“My experience is what I agree to attend to. Only those items which I notice shape my mind.”
– William James, American psychologist
Lara tells me her hens lay one egg a day. But not everyday, she adds. We walk into the hen-house and I meet all the chickens. She walks over to the laying boxes and picks up an egg and hands it to me. This is Dottie’s egg.
Dottie’s egg is small and heavy. And while I have painted with fresh egg yolk before, I’ve not actually met the chicken that laid it. Lara and I are bartering eggs for peaches. She has 6 to give me on that particular afternoon. I feel the preciousness of each one. Especially when I take Dottie’s egg into the studio and prepare to work.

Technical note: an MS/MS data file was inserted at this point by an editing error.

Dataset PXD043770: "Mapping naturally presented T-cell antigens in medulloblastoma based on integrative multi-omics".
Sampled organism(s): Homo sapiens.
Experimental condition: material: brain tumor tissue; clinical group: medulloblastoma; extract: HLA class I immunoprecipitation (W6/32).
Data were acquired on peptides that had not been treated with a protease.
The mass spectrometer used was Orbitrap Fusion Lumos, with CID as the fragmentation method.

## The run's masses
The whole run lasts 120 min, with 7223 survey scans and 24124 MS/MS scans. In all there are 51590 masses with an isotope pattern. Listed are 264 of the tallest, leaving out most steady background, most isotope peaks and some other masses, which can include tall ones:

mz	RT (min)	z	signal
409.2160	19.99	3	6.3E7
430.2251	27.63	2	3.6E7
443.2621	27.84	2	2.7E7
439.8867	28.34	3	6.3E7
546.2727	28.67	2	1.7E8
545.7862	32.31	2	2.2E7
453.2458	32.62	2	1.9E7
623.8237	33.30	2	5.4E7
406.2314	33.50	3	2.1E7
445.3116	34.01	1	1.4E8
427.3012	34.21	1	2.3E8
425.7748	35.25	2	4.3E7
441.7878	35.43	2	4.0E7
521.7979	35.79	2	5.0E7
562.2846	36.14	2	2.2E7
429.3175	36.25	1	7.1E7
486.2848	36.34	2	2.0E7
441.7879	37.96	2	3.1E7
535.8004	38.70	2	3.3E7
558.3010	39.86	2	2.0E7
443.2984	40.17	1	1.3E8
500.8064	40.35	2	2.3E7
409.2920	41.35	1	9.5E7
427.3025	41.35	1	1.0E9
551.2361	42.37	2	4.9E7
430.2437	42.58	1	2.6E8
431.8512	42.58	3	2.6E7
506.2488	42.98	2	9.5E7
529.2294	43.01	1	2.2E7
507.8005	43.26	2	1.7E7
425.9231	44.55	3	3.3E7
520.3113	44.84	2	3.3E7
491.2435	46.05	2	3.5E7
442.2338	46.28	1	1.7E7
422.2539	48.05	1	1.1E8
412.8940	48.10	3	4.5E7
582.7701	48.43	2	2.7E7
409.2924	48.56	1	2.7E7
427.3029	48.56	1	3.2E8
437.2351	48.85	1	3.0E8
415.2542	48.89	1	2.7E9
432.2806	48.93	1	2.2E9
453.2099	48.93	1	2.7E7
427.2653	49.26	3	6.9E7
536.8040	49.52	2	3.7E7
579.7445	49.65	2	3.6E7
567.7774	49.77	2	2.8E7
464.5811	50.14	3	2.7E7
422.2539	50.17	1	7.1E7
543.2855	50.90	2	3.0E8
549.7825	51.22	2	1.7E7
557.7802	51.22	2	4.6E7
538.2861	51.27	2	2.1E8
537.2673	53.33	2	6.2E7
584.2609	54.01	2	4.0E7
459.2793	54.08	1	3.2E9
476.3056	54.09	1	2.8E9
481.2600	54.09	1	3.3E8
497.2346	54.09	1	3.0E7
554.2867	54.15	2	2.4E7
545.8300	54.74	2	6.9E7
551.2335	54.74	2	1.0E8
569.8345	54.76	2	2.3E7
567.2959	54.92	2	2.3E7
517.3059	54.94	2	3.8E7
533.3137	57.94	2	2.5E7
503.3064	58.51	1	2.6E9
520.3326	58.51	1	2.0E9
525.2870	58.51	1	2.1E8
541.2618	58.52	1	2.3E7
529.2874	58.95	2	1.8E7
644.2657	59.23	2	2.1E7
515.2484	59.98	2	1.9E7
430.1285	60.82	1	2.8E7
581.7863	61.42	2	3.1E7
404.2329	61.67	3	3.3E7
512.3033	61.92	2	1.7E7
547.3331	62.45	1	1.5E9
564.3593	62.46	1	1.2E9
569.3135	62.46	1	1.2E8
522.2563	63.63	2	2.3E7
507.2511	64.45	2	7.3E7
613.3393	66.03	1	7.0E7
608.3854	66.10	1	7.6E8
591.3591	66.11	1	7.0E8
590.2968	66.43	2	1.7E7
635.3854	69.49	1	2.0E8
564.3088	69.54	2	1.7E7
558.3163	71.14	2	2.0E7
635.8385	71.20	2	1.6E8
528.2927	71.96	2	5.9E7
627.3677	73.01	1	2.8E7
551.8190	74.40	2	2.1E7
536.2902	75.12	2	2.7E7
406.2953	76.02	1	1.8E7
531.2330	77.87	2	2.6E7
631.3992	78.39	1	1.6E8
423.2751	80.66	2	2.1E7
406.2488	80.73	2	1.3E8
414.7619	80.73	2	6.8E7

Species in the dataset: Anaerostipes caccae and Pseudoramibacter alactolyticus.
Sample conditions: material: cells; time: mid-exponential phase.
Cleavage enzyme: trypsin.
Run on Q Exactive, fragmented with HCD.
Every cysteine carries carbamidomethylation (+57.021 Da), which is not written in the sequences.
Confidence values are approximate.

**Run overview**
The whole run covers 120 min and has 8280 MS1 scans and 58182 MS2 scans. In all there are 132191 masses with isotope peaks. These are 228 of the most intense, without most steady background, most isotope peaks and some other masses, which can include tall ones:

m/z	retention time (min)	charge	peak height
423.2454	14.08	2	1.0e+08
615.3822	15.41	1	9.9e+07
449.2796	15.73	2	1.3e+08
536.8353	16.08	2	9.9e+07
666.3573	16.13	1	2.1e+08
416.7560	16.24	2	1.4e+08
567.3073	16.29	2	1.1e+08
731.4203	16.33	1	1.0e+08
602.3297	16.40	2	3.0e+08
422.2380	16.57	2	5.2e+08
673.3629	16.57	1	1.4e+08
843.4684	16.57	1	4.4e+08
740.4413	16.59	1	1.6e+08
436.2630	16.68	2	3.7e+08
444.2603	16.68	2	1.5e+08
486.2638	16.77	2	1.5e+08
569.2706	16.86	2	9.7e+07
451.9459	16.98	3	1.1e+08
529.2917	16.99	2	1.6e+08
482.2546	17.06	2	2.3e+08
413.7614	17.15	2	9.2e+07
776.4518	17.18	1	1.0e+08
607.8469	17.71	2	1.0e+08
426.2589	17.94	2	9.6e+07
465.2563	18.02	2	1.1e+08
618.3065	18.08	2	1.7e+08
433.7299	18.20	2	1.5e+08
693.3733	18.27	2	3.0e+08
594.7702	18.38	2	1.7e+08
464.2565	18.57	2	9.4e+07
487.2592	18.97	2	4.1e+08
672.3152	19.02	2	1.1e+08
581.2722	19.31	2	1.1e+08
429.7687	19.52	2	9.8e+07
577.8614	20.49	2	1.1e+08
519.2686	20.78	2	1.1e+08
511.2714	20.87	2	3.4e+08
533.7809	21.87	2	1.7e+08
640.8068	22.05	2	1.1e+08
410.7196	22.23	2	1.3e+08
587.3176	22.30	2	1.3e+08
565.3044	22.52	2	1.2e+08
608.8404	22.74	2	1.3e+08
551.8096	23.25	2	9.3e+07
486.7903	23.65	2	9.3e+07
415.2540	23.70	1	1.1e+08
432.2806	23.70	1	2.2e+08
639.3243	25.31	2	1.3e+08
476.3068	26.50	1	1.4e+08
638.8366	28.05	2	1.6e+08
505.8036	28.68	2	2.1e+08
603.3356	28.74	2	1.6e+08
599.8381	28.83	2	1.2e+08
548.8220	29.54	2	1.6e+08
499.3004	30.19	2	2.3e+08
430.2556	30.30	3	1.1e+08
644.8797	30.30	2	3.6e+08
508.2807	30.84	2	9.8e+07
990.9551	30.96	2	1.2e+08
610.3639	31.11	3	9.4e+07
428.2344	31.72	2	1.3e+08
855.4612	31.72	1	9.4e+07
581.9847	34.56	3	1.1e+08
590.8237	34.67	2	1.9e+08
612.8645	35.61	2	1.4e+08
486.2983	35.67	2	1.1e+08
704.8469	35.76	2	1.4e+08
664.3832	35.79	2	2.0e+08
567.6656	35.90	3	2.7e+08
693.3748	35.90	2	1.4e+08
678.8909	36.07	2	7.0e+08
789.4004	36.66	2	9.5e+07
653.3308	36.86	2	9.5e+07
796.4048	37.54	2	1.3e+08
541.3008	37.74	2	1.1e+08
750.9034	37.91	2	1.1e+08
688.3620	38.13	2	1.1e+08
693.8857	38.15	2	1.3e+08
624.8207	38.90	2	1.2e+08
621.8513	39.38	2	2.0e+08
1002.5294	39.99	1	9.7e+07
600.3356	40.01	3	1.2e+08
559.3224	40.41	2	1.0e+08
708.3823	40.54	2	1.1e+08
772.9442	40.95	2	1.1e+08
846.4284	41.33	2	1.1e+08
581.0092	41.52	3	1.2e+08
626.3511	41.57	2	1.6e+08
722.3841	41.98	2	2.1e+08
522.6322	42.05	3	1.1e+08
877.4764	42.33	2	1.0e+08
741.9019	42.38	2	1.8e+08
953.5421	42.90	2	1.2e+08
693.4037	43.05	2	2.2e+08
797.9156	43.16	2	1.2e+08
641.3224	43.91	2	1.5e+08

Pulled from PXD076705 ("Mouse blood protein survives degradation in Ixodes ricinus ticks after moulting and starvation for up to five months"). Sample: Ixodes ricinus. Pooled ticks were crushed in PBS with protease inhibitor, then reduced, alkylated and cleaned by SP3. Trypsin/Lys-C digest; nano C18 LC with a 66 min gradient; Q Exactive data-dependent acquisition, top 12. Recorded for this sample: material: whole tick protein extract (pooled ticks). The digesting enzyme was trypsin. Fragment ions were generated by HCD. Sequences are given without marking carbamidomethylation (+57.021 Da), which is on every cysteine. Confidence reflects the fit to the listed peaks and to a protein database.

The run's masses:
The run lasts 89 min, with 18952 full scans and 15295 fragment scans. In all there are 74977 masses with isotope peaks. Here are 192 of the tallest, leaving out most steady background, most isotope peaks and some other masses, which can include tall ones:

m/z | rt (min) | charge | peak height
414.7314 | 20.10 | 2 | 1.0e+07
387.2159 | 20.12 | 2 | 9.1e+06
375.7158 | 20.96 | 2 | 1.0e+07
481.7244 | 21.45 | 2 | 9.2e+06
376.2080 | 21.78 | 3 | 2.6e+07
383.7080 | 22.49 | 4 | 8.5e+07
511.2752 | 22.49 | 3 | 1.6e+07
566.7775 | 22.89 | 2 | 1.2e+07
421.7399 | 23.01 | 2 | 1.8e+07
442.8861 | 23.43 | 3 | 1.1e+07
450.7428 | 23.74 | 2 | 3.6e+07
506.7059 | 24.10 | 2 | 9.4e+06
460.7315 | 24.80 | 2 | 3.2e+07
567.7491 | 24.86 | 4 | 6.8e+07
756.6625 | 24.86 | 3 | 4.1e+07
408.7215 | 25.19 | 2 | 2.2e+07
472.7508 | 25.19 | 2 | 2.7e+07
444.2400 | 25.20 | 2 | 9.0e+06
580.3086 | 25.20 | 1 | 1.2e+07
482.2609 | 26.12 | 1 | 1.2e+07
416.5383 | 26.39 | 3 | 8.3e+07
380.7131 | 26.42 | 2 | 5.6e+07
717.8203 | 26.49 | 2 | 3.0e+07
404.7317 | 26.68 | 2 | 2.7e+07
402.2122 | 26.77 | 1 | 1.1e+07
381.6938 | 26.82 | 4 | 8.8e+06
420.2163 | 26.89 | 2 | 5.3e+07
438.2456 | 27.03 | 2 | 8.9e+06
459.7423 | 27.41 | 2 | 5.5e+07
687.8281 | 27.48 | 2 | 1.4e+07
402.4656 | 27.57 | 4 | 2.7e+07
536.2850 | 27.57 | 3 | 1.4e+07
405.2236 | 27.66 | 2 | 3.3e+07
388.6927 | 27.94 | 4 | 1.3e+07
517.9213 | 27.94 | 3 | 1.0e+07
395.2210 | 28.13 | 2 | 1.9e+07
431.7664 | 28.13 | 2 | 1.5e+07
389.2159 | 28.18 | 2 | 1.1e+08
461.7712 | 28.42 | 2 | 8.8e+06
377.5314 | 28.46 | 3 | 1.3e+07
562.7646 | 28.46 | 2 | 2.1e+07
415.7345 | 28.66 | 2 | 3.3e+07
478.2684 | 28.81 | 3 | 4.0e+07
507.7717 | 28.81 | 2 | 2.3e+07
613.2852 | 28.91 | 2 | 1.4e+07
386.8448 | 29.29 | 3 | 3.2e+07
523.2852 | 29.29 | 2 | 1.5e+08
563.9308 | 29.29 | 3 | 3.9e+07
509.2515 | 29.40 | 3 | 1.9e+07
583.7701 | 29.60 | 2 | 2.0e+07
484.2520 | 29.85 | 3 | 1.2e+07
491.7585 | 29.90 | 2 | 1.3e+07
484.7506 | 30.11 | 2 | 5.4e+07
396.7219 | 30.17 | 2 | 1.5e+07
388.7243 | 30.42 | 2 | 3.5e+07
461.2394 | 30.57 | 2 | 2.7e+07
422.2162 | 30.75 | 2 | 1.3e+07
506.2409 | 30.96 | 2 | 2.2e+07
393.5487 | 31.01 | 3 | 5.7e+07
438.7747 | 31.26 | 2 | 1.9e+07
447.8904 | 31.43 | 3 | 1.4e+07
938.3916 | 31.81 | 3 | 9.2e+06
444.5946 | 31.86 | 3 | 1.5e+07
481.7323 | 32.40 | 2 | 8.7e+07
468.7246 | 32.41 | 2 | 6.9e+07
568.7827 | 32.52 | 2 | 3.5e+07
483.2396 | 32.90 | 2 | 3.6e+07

I’ve been asked to paint an arm and hand. Between meeting the chicken who laid the yolk I use and because of recent issues with my hand – the task comes with new meaning. I pay careful attention to each layer, each structure.
The painting begins as a casein ↑ until I receive fresh eggs ↓. While I have worked with egg tempera for years, it always feels like something new to me. Each time I use it, it feels like I struggle with it – until I don’t.
Lara is a fellow artist and Yogi, as well as a masseuse. Before I leave her home she works on both my hands a bit.
Thank you Laura. And thank you Dottie.
The basic ingredients for egg tempera painting are egg yolk, water, and dry pigment.